No more Chiko rolls: Food manufacturing group Simplot considers plant closures

Australia’s food manufacturing industry has come under the spotlight again after the local arm of American group Simplot, which manages the iconic Chiko rolls brand, along with Edgell and Birdseye, announced it may close its Bathurst and Devonport plants.

The announcement has shocked the local food manufacturing sector, with potential ramifications for farmers in both New South Wales and Tasmania.

It comes just two weeks after Ford announced it would close its local plants, delivering a massive blow to the manufacturing sector.

Simplot said in a statement it would be considering closing the plants due to “unsatisfactory financial returns arising from a very competitive food industry environment”.

The food manufacturing business has been under pressure for some time – the most recent casualty being Gourmet Group, behind the iconic Rosella brand. The business collapsed into receivership with millions of dollars in debt.

Simplot local managing director Terry O’Brien said in a statement that after a six-month review, the company felt this was the appropriate response.

“The frozen and canned vegetable categories have been chronic profit under-performers for years, regardless of the value of the Australian dollar,” he said.

IBISWorld senior industry analyst Naren Sivasailam told SmartCompany the decision is a “bit baffling”, given industry trends such as imports aren’t necessarily enough to have caused such a big move.

However, he says the industry has suffered its share of pressures.

“The extended drought certainly had an impact on the industry,” he says. “The industry has also been plagued with the threat of imports, and the high Australian dollar obviously hasn’t helped that.”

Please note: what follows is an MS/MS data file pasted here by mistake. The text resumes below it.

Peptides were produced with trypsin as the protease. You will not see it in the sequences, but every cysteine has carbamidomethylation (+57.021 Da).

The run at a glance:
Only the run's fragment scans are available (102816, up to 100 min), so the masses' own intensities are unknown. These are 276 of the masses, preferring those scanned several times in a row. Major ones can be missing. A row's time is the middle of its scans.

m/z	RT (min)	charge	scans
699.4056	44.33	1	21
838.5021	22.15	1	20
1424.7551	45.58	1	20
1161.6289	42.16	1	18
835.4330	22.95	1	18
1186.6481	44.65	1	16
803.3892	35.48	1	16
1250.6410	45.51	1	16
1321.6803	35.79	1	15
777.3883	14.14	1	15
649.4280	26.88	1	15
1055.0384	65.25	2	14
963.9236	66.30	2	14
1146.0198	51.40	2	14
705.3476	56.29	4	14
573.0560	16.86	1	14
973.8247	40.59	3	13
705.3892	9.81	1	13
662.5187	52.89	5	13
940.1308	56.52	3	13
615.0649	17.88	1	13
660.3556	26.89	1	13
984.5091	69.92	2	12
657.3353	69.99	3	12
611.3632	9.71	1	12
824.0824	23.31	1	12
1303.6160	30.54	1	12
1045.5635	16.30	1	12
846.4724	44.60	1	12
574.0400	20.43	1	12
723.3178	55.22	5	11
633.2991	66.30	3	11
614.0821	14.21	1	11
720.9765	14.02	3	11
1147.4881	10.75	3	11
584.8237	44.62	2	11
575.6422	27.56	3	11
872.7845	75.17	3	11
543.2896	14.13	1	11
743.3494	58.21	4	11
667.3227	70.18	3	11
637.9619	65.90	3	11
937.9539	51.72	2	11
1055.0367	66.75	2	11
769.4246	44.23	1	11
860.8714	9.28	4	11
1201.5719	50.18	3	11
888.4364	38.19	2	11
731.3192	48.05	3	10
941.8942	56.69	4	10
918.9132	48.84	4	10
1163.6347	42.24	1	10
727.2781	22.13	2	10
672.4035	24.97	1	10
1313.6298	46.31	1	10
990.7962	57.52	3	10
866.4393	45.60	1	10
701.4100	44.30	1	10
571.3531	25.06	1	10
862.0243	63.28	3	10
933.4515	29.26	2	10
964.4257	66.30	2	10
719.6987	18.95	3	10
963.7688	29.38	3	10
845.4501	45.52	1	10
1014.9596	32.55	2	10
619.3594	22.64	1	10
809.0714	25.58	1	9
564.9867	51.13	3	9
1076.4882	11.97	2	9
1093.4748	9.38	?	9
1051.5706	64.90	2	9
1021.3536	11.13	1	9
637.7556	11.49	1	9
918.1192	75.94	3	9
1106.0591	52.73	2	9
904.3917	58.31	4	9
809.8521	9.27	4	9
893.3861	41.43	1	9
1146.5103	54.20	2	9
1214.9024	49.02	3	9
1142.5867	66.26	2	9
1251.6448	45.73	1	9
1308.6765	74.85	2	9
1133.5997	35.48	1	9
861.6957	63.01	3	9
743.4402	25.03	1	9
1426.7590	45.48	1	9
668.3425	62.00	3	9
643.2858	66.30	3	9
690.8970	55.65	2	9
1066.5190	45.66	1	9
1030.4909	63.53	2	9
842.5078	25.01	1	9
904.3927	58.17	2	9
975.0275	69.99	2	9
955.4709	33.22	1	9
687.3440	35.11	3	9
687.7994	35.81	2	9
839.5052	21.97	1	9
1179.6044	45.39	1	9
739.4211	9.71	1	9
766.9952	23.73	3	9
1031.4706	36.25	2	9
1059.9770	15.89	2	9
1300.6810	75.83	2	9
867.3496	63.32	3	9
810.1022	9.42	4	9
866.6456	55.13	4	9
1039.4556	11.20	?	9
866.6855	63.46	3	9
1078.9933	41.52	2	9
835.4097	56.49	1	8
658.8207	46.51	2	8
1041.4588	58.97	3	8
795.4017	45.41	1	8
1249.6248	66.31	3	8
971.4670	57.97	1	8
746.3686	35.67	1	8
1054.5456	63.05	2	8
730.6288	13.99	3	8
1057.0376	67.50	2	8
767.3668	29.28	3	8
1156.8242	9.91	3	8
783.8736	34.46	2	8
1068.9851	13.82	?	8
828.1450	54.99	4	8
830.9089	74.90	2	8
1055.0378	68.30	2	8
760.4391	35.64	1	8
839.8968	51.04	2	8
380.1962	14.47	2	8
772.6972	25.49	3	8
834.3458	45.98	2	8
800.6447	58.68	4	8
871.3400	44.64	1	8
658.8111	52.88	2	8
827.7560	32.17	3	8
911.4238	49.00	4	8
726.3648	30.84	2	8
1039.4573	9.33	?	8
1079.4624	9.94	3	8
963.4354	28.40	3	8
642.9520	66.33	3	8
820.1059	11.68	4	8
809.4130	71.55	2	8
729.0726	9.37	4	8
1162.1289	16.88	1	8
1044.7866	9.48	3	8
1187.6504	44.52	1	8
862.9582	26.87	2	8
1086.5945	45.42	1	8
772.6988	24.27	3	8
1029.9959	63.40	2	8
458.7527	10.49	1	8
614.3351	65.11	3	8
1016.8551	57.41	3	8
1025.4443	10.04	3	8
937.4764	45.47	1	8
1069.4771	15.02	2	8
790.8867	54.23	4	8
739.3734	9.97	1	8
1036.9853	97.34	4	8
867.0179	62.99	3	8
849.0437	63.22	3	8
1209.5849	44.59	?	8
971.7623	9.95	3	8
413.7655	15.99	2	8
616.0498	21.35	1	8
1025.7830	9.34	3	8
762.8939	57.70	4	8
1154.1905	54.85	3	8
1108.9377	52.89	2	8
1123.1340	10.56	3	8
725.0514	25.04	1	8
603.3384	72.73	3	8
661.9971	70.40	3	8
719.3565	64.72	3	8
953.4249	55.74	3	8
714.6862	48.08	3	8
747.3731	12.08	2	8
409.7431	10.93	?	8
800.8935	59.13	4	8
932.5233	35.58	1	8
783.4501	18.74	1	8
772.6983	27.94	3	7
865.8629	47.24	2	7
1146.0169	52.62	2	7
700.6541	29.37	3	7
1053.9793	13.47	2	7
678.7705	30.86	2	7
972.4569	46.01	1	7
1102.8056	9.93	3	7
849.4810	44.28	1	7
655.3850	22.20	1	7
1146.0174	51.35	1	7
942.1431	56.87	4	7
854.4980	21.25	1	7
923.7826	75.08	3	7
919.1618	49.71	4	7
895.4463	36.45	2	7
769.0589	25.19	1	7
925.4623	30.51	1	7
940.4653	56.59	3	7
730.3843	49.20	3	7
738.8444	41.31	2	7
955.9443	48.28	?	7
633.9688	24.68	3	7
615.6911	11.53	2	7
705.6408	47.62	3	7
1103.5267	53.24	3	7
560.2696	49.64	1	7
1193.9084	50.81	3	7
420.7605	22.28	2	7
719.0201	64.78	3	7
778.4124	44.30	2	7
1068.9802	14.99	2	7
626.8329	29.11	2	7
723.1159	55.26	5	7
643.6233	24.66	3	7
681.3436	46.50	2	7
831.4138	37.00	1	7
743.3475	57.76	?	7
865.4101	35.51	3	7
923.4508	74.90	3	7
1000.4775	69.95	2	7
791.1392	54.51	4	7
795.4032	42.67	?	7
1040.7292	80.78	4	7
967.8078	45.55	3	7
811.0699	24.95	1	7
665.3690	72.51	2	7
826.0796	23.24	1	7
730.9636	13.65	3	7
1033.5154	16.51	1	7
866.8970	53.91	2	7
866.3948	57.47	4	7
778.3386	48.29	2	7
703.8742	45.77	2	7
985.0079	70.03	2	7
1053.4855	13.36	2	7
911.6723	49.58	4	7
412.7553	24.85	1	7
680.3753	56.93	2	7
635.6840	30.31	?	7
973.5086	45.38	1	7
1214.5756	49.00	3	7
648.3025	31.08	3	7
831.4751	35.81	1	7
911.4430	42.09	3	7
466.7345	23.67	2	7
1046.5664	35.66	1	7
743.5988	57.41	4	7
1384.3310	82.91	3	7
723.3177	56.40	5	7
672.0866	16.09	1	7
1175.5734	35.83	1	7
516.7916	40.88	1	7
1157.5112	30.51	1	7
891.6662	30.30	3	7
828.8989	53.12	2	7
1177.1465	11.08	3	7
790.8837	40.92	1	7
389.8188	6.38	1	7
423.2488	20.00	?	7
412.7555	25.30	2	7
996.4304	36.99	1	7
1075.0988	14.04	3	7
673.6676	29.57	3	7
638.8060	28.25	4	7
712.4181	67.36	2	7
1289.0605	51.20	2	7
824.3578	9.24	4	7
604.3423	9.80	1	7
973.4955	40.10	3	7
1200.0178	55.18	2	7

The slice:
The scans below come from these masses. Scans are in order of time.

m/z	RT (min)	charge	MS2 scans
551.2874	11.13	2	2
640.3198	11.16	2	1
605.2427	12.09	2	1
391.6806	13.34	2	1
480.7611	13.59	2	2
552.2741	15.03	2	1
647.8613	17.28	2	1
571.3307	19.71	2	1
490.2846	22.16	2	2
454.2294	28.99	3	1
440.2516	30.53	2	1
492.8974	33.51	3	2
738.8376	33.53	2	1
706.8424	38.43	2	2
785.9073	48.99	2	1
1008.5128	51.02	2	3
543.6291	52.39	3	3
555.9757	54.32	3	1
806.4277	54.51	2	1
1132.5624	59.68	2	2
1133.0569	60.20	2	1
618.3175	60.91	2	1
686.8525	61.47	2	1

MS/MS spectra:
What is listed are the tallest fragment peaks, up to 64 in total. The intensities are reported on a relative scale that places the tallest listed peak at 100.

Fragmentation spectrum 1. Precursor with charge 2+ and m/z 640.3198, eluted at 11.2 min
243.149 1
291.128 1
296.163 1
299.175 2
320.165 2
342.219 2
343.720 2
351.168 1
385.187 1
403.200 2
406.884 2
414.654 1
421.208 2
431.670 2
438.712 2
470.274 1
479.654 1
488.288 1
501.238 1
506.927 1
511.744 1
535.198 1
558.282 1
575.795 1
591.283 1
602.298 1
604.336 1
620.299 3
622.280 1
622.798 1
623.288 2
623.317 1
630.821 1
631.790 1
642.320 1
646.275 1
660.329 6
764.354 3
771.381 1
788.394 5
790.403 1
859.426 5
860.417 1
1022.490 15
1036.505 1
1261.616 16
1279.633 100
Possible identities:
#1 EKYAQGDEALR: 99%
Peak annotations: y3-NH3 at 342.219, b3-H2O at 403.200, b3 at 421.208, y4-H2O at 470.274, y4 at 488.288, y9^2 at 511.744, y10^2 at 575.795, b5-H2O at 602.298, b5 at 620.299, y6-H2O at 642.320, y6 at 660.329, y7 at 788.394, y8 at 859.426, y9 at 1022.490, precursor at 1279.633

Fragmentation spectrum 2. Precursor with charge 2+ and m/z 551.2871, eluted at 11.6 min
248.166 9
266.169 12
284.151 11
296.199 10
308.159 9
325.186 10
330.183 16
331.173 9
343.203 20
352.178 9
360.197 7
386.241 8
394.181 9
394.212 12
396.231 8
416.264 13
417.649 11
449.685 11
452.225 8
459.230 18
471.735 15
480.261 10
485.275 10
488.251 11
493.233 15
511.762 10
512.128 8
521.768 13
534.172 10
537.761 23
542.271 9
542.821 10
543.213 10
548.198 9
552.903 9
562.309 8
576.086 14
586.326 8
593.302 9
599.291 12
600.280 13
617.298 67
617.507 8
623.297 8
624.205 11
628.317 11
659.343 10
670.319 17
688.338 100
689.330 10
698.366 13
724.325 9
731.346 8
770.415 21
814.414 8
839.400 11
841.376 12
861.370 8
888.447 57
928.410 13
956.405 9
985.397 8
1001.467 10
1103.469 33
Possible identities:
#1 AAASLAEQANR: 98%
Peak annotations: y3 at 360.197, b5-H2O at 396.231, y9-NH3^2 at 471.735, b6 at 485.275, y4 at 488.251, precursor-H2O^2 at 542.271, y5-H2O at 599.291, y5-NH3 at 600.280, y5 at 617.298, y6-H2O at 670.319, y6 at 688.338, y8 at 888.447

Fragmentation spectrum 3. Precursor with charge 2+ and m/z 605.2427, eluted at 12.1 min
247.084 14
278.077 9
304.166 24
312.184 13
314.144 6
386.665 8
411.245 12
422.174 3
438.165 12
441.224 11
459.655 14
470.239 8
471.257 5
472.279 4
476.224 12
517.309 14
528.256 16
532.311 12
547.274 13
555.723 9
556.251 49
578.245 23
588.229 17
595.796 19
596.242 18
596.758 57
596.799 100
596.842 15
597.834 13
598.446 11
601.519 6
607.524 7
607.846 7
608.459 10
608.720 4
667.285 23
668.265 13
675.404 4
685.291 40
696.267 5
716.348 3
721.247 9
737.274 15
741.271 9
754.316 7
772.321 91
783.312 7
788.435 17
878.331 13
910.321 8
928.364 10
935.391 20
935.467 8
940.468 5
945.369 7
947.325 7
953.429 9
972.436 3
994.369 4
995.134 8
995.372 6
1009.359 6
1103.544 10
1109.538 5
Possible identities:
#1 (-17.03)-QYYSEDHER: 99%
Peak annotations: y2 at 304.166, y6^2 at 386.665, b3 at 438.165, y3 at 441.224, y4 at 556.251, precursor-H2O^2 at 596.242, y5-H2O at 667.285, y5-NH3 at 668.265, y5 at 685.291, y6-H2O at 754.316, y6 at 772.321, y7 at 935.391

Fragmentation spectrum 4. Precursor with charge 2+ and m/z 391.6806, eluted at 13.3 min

“Growth rate has also been slow for vegetable and fruits, growing at just 1% a year for the past five years.”

The Simplot statement references competition from importers, but Sivasailam says the level of imports isn’t necessarily high enough to “warrant large-scale closures”.

“About 35% of the market is imported, and the majority of those are potatoes and tomatoes. Simplot are a major player…it’s a little bit baffling,” he says.

However, Sivasailam says there are clearly internal processes involved. In its statement, Simplot said the US-based parent company will seek ways to improve local returns in order to keep manufacturing alive.

But Sivasailam says the business is facing the same pressures as other local manufacturers and the lack of specific details about the closures could mean it was “simply their own manufacturing costs, like other companies have encountered”.

Simplot said it has been speaking with state and federal governments, along with employees, unions, suppliers and growers about the future of the company.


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